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Episode 124 - Amanda Hunsaker: Advances in Dementia Diagnostic Technology: Preparing Social Work for a Changing Practice

Monday, August 05, 2013, 9:25:28 AM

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In this episode, Amanda Hunsaker discusses the current landscape related to the diagnosis and treatment of Alzheimer's Disease and how advances in diagnostic technology associated with dementia will provide the potential for new insights in the care of these patients. Challenges and opportunities for social work practice are reviewed.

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Average Rating: 4.5 stars (2 listener reviews )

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Average Rating: 5stars  podcast review of alzheimer's research, Saturday, February 08, 2020

By Brianna Rine :

Knowing that 5.4 million adults in the U.S. have Alzheimer’s back in 2013 is not only alarming, but also one of the most interesting diseases to me. I cannot imagine what the rates are as it is most likely increased far greater than those numbers now. As someone that is very interested in working with Alzheimer’s patients in a Social Work setting, it is crucial to society that Social Workers are not just there to fulfill housing requirements and medical needs. We need more Social Workers to get involved in geriatric mental health, as about half of the elderly population is affected by Alzheimers, among other diseases. I know that more research has been done with Alzheimer’s research by now, but this affects not only the elderly population, but eventually, us as well. Imagine how much of the population will have Alzheimer’s when generation Z is 65, and how much more of them will be diagnosed after they are 85 as more people are now living into their late nineties.
I agree with merging models of care between care management, medical assistance, and mental health issues being influential to slowing Alzheimer’s progression, however I am not sure that is the problem. Being in the MSW program at UB, many of my classmates are not at all as interested in working with the geriatric population as I and a few others are. Many want to work with beginning-of-life care, but it is hard for me to understand how so many people will get less care due to the lack of workers specializing in geriatric social work care. It takes a lot of mental capacity and resilience to specialize in Social Work alone, and having to handle as much grief and loss that comes with geriatric services must be even harder, especially those who have worked with the elderly specifically for long periods of time. I cannot wait to see how the future research of Alzheimer’s influences how people, and Social Worker’s especially, desire to assist these patients in need.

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Average Rating: 4stars  podcast review, Sunday, February 01, 2015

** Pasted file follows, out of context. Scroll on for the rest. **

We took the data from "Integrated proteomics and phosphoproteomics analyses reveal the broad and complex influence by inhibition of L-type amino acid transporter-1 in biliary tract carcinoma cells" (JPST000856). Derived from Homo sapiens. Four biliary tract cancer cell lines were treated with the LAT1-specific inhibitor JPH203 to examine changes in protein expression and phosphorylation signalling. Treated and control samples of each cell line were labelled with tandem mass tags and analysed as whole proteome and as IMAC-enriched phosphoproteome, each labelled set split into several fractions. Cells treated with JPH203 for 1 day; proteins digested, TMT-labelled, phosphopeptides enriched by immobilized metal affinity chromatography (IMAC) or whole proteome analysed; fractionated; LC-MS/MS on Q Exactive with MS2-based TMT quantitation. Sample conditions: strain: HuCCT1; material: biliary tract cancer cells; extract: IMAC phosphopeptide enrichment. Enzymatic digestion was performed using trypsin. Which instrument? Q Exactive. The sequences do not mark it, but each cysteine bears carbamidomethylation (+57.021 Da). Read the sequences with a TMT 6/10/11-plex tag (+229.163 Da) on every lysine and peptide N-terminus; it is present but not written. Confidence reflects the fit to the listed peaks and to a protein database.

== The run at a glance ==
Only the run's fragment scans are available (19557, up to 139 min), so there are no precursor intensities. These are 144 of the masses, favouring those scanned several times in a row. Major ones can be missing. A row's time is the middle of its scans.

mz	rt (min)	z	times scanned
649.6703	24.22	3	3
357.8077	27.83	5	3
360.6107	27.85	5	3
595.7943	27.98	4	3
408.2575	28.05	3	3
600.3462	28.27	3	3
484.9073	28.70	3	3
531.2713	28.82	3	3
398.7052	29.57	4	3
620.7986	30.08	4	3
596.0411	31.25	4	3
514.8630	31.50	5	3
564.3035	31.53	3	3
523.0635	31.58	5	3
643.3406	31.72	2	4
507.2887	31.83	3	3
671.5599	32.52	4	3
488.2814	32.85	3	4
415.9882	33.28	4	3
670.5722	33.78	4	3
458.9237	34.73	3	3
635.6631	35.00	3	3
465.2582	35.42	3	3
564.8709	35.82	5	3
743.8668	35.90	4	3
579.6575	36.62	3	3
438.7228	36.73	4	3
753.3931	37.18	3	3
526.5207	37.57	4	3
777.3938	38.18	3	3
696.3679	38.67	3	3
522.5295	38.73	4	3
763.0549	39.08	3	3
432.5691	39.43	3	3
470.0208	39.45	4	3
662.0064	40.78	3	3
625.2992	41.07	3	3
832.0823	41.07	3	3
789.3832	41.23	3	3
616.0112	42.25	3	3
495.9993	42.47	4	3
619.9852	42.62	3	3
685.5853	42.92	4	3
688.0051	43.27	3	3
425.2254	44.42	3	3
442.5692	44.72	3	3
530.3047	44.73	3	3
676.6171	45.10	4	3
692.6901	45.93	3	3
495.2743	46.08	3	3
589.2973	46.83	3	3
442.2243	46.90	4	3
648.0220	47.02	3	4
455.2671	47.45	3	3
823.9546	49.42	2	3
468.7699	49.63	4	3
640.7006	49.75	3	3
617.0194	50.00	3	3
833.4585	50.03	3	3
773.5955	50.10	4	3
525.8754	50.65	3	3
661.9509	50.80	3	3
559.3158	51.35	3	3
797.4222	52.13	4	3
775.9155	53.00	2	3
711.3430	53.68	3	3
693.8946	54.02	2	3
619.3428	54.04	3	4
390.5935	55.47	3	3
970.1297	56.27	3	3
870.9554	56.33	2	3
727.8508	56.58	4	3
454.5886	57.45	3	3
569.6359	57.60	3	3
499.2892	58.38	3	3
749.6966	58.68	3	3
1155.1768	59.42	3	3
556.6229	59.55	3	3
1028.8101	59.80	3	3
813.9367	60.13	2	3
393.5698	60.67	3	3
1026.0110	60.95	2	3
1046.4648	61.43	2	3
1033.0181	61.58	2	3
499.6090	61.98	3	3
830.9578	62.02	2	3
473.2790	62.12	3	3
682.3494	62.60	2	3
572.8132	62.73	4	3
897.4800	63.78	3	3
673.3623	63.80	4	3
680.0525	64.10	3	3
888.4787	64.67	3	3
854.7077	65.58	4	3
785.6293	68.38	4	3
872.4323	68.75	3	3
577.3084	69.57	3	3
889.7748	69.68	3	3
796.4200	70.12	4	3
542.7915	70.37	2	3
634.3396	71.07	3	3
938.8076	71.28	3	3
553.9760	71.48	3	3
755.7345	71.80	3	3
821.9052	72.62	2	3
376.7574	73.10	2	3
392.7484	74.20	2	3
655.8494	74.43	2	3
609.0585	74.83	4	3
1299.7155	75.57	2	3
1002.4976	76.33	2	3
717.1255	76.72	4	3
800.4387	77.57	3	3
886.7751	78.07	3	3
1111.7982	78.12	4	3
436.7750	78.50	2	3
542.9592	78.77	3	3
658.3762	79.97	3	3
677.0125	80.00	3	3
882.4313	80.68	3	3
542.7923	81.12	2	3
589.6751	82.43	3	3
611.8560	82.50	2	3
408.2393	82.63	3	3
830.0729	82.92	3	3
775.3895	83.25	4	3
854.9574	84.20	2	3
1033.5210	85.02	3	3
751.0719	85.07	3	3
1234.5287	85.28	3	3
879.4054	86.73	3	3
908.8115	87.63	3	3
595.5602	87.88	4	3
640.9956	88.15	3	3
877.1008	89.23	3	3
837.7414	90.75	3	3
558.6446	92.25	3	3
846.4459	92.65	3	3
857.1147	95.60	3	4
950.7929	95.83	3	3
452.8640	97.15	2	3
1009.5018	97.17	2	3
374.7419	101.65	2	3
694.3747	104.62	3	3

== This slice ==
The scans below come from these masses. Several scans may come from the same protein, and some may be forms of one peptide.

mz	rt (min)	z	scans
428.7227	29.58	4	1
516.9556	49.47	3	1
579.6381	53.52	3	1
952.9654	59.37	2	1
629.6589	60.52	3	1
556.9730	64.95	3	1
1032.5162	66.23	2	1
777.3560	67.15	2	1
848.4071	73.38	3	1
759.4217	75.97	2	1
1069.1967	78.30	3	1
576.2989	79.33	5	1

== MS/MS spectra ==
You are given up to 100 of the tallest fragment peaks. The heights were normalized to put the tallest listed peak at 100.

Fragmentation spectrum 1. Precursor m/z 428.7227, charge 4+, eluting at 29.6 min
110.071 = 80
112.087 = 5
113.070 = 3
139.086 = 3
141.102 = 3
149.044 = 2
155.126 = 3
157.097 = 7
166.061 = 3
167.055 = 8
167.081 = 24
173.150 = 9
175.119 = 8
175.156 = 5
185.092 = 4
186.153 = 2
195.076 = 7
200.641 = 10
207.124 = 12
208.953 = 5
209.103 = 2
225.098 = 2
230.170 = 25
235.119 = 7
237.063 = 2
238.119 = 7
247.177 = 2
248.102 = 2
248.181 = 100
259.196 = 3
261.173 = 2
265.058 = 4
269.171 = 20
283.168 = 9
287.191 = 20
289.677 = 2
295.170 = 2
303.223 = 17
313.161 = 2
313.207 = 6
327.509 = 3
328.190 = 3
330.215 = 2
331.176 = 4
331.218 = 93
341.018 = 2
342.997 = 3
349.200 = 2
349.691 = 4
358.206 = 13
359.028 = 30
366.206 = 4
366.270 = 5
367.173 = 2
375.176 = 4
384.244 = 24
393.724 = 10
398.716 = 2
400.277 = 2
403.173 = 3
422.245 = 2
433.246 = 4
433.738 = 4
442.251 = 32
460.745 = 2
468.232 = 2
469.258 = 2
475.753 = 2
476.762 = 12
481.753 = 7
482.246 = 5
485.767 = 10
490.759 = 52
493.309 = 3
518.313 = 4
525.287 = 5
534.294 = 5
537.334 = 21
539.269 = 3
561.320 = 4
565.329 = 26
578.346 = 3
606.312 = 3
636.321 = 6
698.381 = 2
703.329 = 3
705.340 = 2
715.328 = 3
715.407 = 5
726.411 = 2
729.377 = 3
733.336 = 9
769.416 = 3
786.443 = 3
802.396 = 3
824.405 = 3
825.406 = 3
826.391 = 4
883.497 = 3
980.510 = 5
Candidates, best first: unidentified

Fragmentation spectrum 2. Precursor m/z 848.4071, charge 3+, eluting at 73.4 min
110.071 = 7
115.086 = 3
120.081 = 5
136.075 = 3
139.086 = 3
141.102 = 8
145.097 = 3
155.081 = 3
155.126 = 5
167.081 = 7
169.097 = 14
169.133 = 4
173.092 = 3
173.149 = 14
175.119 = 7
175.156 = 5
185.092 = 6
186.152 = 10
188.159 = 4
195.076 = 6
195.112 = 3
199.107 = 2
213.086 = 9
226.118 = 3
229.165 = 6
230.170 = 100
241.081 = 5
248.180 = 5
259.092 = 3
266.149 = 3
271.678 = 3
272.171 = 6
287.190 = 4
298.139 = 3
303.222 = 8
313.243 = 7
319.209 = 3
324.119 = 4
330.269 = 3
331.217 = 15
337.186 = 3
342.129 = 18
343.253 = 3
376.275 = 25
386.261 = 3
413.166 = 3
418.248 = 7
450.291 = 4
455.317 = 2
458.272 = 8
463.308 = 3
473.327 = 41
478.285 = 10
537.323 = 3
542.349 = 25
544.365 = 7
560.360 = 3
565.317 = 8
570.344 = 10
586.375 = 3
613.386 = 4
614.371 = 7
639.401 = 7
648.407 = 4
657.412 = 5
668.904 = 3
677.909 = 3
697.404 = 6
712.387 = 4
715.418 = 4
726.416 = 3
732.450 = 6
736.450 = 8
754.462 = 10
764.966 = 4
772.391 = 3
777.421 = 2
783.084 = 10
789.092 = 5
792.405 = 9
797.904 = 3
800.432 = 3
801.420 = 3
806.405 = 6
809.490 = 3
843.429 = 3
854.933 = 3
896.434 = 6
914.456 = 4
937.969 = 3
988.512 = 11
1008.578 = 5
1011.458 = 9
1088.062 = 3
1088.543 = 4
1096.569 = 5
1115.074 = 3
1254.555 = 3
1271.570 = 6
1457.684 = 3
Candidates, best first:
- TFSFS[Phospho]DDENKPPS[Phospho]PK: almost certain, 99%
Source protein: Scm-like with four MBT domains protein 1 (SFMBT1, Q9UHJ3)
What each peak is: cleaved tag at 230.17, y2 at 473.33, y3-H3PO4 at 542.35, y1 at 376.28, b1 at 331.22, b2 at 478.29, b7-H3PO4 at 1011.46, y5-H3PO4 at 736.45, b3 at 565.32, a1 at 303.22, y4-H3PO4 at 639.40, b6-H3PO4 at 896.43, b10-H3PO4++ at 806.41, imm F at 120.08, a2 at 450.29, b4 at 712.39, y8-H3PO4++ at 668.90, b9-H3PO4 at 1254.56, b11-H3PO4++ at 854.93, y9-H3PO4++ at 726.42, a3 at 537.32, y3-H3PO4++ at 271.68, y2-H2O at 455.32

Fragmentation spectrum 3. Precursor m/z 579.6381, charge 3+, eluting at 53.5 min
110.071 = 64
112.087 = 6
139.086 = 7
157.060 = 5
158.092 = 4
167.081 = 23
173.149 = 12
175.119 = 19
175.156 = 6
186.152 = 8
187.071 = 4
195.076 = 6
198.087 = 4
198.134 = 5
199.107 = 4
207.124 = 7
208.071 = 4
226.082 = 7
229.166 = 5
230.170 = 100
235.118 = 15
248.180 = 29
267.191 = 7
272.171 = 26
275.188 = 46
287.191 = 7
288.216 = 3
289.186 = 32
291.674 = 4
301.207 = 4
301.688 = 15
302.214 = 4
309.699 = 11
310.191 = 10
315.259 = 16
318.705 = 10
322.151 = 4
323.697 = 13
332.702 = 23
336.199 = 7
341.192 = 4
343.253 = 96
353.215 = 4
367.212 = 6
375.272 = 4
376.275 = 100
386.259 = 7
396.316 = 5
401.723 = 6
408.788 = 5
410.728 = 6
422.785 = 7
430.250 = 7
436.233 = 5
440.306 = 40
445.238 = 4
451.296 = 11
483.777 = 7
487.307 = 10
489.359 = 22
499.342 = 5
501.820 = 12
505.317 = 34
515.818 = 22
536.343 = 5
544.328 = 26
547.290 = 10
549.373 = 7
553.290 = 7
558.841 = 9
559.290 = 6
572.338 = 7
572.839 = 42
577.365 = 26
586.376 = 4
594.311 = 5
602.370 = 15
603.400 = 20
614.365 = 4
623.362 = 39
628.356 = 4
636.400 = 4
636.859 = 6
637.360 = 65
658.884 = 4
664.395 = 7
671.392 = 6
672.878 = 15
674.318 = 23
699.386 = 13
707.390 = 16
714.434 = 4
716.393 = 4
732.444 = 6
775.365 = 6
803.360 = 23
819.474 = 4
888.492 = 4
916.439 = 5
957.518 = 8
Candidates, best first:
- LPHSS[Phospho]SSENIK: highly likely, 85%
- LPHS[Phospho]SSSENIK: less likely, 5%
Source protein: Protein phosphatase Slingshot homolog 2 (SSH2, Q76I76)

By Ashley :

This interview was very insightful. As a new school work student with and interest in geriatrics I learned a lot from this interview. I was shocked to hear about the 66% increase in the diagnosis of Alzheimer’s over an 8-year period. That is not a good statistic with soon to be influx of baby-bombers. I was glad to see that there is research being done to help determine if a person has early signs of Alzheimer’s disease. I think it is important to Mrs. Hunsaker stressed the importance of making the patient as involved in their treatment and making their wished known while they are still cognitively able to make their own decisions. This will give the person a sense of autonomy and control. It will also give their loved ones and care givers peace of minding knowing they are caring out decisions the person wanted. The loved ones and caregivers are already under enough stress caring for the person with Alzheimer’s they do not need the added stress of second guessing their decisions. When my grandmother had Alzheimer’s the family had previous discussed living arguments and keeping my grandmother in her home with added supports. Although, the whole situation was stressful for the family, knowing what my grandmother’s wishes were took off that added stress to the family.
I also like the idea of showing brain imaging to help the person better understand what is happening with them. The idea of Alzheimer’s is sometimes hard to picture and fully comprehend. I know I did not fully understand the effects Alzheimer has had on the brain until I examined a health brain and an Alzheimer’s brain. There was a huge difference in the size and pronouncement of the ridges in the brain. The idea of showing brain scans I think with give people a more tangible concept and idea of what Alzheimer’s is doing to them and how exactly it is effecting the brain.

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DISCLAIMER: The content shared by the presenter(s) and/or interviewer(s) of each podcast is their own and not necessarily representative of any views, research, or practice from the UB School of Social Work or the inSocialWork® podcast series.